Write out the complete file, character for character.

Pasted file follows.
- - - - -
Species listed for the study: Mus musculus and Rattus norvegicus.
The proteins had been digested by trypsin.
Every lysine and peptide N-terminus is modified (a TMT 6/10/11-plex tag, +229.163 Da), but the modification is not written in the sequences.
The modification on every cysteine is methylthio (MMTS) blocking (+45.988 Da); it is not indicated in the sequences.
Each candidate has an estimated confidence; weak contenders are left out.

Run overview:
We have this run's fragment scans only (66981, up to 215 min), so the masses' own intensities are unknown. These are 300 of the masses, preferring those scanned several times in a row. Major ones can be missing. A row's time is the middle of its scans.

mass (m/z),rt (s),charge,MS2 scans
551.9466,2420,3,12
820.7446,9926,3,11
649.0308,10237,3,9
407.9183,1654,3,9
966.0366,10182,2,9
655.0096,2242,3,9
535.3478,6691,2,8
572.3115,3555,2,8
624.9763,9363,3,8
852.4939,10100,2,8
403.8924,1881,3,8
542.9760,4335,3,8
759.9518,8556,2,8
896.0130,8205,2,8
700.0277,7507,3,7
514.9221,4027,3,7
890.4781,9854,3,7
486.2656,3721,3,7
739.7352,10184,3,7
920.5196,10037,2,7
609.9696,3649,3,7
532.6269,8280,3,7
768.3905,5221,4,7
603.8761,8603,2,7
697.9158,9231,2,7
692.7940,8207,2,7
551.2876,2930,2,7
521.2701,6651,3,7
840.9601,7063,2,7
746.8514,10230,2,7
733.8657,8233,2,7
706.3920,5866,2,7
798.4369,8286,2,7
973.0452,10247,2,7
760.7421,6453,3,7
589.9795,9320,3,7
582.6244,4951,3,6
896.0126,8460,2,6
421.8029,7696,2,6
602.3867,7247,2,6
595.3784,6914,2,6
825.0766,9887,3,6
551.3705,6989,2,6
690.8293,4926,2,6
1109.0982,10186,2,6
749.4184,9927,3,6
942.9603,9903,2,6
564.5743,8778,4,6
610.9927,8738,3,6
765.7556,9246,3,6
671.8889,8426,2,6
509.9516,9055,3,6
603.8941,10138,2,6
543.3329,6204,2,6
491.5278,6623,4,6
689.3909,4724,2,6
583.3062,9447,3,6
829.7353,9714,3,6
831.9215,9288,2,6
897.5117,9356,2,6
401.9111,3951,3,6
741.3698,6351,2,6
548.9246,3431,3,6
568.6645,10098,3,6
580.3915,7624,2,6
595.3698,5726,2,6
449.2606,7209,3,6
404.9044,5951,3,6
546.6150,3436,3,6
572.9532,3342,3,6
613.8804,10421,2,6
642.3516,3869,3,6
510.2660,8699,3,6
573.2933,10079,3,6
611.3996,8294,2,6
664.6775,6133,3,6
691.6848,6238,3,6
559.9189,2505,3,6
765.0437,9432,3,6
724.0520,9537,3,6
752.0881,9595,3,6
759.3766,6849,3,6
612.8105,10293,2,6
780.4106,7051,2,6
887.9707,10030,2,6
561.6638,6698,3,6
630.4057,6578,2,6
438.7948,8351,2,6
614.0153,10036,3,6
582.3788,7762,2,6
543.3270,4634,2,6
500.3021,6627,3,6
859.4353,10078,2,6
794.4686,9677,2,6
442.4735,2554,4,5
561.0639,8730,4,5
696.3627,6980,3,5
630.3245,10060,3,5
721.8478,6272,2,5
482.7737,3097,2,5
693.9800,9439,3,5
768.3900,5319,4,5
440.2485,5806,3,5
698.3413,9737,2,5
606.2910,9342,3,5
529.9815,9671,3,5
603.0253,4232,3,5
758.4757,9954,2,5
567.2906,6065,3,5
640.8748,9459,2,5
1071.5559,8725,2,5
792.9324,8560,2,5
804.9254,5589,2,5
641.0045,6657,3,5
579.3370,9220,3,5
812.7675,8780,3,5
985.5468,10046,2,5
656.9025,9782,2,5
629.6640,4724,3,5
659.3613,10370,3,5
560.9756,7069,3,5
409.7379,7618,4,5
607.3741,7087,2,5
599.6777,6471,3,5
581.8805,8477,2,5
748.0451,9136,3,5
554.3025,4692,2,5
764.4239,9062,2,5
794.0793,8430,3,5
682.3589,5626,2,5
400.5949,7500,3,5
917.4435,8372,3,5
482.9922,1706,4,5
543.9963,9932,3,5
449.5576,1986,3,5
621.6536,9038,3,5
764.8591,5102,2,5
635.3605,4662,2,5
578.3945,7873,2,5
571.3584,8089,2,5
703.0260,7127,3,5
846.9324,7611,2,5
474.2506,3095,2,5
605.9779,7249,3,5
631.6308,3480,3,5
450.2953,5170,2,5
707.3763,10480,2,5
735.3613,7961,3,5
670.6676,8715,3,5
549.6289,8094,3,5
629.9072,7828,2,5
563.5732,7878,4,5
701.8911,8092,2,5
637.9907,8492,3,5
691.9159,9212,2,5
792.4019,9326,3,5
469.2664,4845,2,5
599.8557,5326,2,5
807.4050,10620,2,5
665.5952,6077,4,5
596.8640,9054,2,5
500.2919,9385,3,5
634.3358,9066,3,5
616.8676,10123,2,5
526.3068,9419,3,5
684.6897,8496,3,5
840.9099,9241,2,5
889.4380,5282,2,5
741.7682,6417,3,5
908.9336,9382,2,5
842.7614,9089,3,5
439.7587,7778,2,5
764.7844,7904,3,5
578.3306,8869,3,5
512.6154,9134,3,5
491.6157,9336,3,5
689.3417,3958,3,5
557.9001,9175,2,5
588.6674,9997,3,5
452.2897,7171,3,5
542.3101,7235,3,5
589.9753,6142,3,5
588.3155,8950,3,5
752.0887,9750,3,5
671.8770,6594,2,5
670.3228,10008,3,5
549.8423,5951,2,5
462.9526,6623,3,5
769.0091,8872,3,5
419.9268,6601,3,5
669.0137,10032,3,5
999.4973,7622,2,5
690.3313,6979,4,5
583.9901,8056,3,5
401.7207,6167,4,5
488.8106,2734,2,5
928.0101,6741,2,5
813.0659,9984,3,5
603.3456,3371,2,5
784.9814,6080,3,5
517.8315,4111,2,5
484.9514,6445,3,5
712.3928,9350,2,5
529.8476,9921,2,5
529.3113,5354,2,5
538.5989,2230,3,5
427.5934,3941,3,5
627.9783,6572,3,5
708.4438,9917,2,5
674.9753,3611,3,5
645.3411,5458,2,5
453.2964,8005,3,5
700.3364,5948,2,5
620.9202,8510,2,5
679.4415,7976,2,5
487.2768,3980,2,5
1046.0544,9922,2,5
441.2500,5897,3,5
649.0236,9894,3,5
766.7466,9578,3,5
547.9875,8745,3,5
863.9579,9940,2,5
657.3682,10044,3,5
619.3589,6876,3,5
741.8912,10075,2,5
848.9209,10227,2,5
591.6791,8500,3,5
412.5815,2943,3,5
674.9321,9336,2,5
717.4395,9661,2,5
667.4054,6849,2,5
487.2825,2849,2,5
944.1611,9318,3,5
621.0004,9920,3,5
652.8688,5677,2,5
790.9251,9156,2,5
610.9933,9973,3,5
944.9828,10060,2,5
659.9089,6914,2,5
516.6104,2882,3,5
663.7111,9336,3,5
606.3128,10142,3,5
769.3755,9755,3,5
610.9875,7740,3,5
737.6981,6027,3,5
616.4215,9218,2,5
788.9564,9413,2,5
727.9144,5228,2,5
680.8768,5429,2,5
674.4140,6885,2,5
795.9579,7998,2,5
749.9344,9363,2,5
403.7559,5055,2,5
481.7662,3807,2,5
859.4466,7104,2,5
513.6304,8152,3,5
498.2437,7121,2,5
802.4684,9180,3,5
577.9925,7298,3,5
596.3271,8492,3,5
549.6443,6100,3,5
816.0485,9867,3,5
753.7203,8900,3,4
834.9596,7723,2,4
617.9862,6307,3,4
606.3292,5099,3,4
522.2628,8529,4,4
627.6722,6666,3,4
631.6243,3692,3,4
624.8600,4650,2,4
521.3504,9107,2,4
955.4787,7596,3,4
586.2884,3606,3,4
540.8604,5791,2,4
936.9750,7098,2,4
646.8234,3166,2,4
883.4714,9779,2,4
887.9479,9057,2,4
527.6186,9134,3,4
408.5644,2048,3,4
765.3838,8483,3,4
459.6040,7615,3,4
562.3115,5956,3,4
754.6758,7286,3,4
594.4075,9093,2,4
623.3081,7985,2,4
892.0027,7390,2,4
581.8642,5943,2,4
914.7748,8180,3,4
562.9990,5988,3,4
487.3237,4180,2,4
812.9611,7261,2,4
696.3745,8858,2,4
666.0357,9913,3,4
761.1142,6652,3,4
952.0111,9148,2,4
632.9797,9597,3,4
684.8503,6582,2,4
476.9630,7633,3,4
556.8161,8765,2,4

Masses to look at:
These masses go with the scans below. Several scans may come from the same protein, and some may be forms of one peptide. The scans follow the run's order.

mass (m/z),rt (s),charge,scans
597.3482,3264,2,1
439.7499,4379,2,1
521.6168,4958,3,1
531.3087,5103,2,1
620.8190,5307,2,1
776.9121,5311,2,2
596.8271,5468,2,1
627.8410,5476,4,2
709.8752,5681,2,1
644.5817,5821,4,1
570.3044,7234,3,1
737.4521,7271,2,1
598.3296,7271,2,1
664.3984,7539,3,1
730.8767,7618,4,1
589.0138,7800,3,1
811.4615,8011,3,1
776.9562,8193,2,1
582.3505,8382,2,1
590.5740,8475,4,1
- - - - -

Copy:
Species listed for the study: Mus musculus and Rattus norvegicus.
The proteins had been digested by trypsin.
Every lysine and peptide N-terminus is modified (a TMT 6/10/11-plex tag, +229.163 Da), but the modification is not written in the sequences.
The modification on every cysteine is methylthio (MMTS) blocking (+45.988 Da); it is not indicated in the sequences.
Each candidate has an estimated confidence; weak contenders are left out.

Run overview:
We have this run's fragment scans only (66981, up to 215 min), so the masses' own intensities are unknown. These are 300 of the masses, preferring those scanned several times in a row. Major ones can be missing. A row's time is the middle of its scans.

mass (m/z),rt (s),charge,MS2 scans
551.9466,2420,3,12
820.7446,9926,3,11
649.0308,10237,3,9
407.9183,1654,3,9
966.0366,10182,2,9
655.0096,2242,3,9
535.3478,6691,2,8
572.3115,3555,2,8
624.9763,9363,3,8
852.4939,10100,2,8
403.8924,1881,3,8
542.9760,4335,3,8
759.9518,8556,2,8
896.0130,8205,2,8
700.0277,7507,3,7
514.9221,4027,3,7
890.4781,9854,3,7
486.2656,3721,3,7
739.7352,10184,3,7
920.5196,10037,2,7
609.9696,3649,3,7
532.6269,8280,3,7
768.3905,5221,4,7
603.8761,8603,2,7
697.9158,9231,2,7
692.7940,8207,2,7
551.2876,2930,2,7
521.2701,6651,3,7
840.9601,7063,2,7
746.8514,10230,2,7
733.8657,8233,2,7
706.3920,5866,2,7
798.4369,8286,2,7
973.0452,10247,2,7
760.7421,6453,3,7
589.9795,9320,3,7
582.6244,4951,3,6
896.0126,8460,2,6
421.8029,7696,2,6
602.3867,7247,2,6
595.3784,6914,2,6
825.0766,9887,3,6
551.3705,6989,2,6
690.8293,4926,2,6
1109.0982,10186,2,6
749.4184,9927,3,6
942.9603,9903,2,6
564.5743,8778,4,6
610.9927,8738,3,6
765.7556,9246,3,6
671.8889,8426,2,6
509.9516,9055,3,6
603.8941,10138,2,6
543.3329,6204,2,6
491.5278,6623,4,6
689.3909,4724,2,6
583.3062,9447,3,6
829.7353,9714,3,6
831.9215,9288,2,6
897.5117,9356,2,6
401.9111,3951,3,6
741.3698,6351,2,6
548.9246,3431,3,6
568.6645,10098,3,6
580.3915,7624,2,6
595.3698,5726,2,6
449.2606,7209,3,6
404.9044,5951,3,6
546.6150,3436,3,6
572.9532,3342,3,6
613.8804,10421,2,6
642.3516,3869,3,6
510.2660,8699,3,6
573.2933,10079,3,6
611.3996,8294,2,6
664.6775,6133,3,6
691.6848,6238,3,6
559.9189,2505,3,6
765.0437,9432,3,6
724.0520,9537,3,6
752.0881,9595,3,6
759.3766,6849,3,6
612.8105,10293,2,6
780.4106,7051,2,6
887.9707,10030,2,6
561.6638,6698,3,6
630.4057,6578,2,6
438.7948,8351,2,6
614.0153,10036,3,6
582.3788,7762,2,6
543.3270,4634,2,6
500.3021,6627,3,6
859.4353,10078,2,6
794.4686,9677,2,6
442.4735,2554,4,5
561.0639,8730,4,5
696.3627,6980,3,5
630.3245,10060,3,5
721.8478,6272,2,5
482.7737,3097,2,5
693.9800,9439,3,5
768.3900,5319,4,5
440.2485,5806,3,5
698.3413,9737,2,5
606.2910,9342,3,5
529.9815,9671,3,5
603.0253,4232,3,5
758.4757,9954,2,5
567.2906,6065,3,5
640.8748,9459,2,5
1071.5559,8725,2,5
792.9324,8560,2,5
804.9254,5589,2,5
641.0045,6657,3,5
579.3370,9220,3,5
812.7675,8780,3,5
985.5468,10046,2,5
656.9025,9782,2,5
629.6640,4724,3,5
659.3613,10370,3,5
560.9756,7069,3,5
409.7379,7618,4,5
607.3741,7087,2,5
599.6777,6471,3,5
581.8805,8477,2,5
748.0451,9136,3,5
554.3025,4692,2,5
764.4239,9062,2,5
794.0793,8430,3,5
682.3589,5626,2,5
400.5949,7500,3,5
917.4435,8372,3,5
482.9922,1706,4,5
543.9963,9932,3,5
449.5576,1986,3,5
621.6536,9038,3,5
764.8591,5102,2,5
635.3605,4662,2,5
578.3945,7873,2,5
571.3584,8089,2,5
703.0260,7127,3,5
846.9324,7611,2,5
474.2506,3095,2,5
605.9779,7249,3,5
631.6308,3480,3,5
450.2953,5170,2,5
707.3763,10480,2,5
735.3613,7961,3,5
670.6676,8715,3,5
549.6289,8094,3,5
629.9072,7828,2,5
563.5732,7878,4,5
701.8911,8092,2,5
637.9907,8492,3,5
691.9159,9212,2,5
792.4019,9326,3,5
469.2664,4845,2,5
599.8557,5326,2,5
807.4050,10620,2,5
665.5952,6077,4,5
596.8640,9054,2,5
500.2919,9385,3,5
634.3358,9066,3,5
616.8676,10123,2,5
526.3068,9419,3,5
684.6897,8496,3,5
840.9099,9241,2,5
889.4380,5282,2,5
741.7682,6417,3,5
908.9336,9382,2,5
842.7614,9089,3,5
439.7587,7778,2,5
764.7844,7904,3,5
578.3306,8869,3,5
512.6154,9134,3,5
491.6157,9336,3,5
689.3417,3958,3,5
557.9001,9175,2,5
588.6674,9997,3,5
452.2897,7171,3,5
542.3101,7235,3,5
589.9753,6142,3,5
588.3155,8950,3,5
752.0887,9750,3,5
671.8770,6594,2,5
670.3228,10008,3,5
549.8423,5951,2,5
462.9526,6623,3,5
769.0091,8872,3,5
419.9268,6601,3,5
669.0137,10032,3,5
999.4973,7622,2,5
690.3313,6979,4,5
583.9901,8056,3,5
401.7207,6167,4,5
488.8106,2734,2,5
928.0101,6741,2,5
813.0659,9984,3,5
603.3456,3371,2,5
784.9814,6080,3,5
517.8315,4111,2,5
484.9514,6445,3,5
712.3928,9350,2,5
529.8476,9921,2,5
529.3113,5354,2,5
538.5989,2230,3,5
427.5934,3941,3,5
627.9783,6572,3,5
708.4438,9917,2,5
674.9753,3611,3,5
645.3411,5458,2,5
453.2964,8005,3,5
700.3364,5948,2,5
620.9202,8510,2,5
679.4415,7976,2,5
487.2768,3980,2,5
1046.0544,9922,2,5
441.2500,5897,3,5
649.0236,9894,3,5
766.7466,9578,3,5
547.9875,8745,3,5
863.9579,9940,2,5
657.3682,10044,3,5
619.3589,6876,3,5
741.8912,10075,2,5
848.9209,10227,2,5
591.6791,8500,3,5
412.5815,2943,3,5
674.9321,9336,2,5
717.4395,9661,2,5
667.4054,6849,2,5
487.2825,2849,2,5
944.1611,9318,3,5
621.0004,9920,3,5
652.8688,5677,2,5
790.9251,9156,2,5
610.9933,9973,3,5
944.9828,10060,2,5
659.9089,6914,2,5
516.6104,2882,3,5
663.7111,9336,3,5
606.3128,10142,3,5
769.3755,9755,3,5
610.9875,7740,3,5
737.6981,6027,3,5
616.4215,9218,2,5
788.9564,9413,2,5
727.9144,5228,2,5
680.8768,5429,2,5
674.4140,6885,2,5
795.9579,7998,2,5
749.9344,9363,2,5
403.7559,5055,2,5
481.7662,3807,2,5
859.4466,7104,2,5
513.6304,8152,3,5
498.2437,7121,2,5
802.4684,9180,3,5
577.9925,7298,3,5
596.3271,8492,3,5
549.6443,6100,3,5
816.0485,9867,3,5
753.7203,8900,3,4
834.9596,7723,2,4
617.9862,6307,3,4
606.3292,5099,3,4
522.2628,8529,4,4
627.6722,6666,3,4
631.6243,3692,3,4
624.8600,4650,2,4
521.3504,9107,2,4
955.4787,7596,3,4
586.2884,3606,3,4
540.8604,5791,2,4
936.9750,7098,2,4
646.8234,3166,2,4
883.4714,9779,2,4
887.9479,9057,2,4
527.6186,9134,3,4
408.5644,2048,3,4
765.3838,8483,3,4
459.6040,7615,3,4
562.3115,5956,3,4
754.6758,7286,3,4
594.4075,9093,2,4
623.3081,7985,2,4
892.0027,7390,2,4
581.8642,5943,2,4
914.7748,8180,3,4
562.9990,5988,3,4
487.3237,4180,2,4
812.9611,7261,2,4
696.3745,8858,2,4
666.0357,9913,3,4
761.1142,6652,3,4
952.0111,9148,2,4
632.9797,9597,3,4
684.8503,6582,2,4
476.9630,7633,3,4
556.8161,8765,2,4

Masses to look at:
These masses go with the scans below. Several scans may come from the same protein, and some may be forms of one peptide. The scans follow the run's order.

mass (m/z),rt (s),charge,scans
597.3482,3264,2,1
439.7499,4379,2,1
521.6168,4958,3,1
531.3087,5103,2,1
620.8190,5307,2,1
776.9121,5311,2,2
596.8271,5468,2,1
627.8410,5476,4,2
709.8752,5681,2,1
644.5817,5821,4,1
570.3044,7234,3,1
737.4521,7271,2,1
598.3296,7271,2,1
664.3984,7539,3,1
730.8767,7618,4,1
589.0138,7800,3,1
811.4615,8011,3,1
776.9562,8193,2,1
582.3505,8382,2,1
590.5740,8475,4,1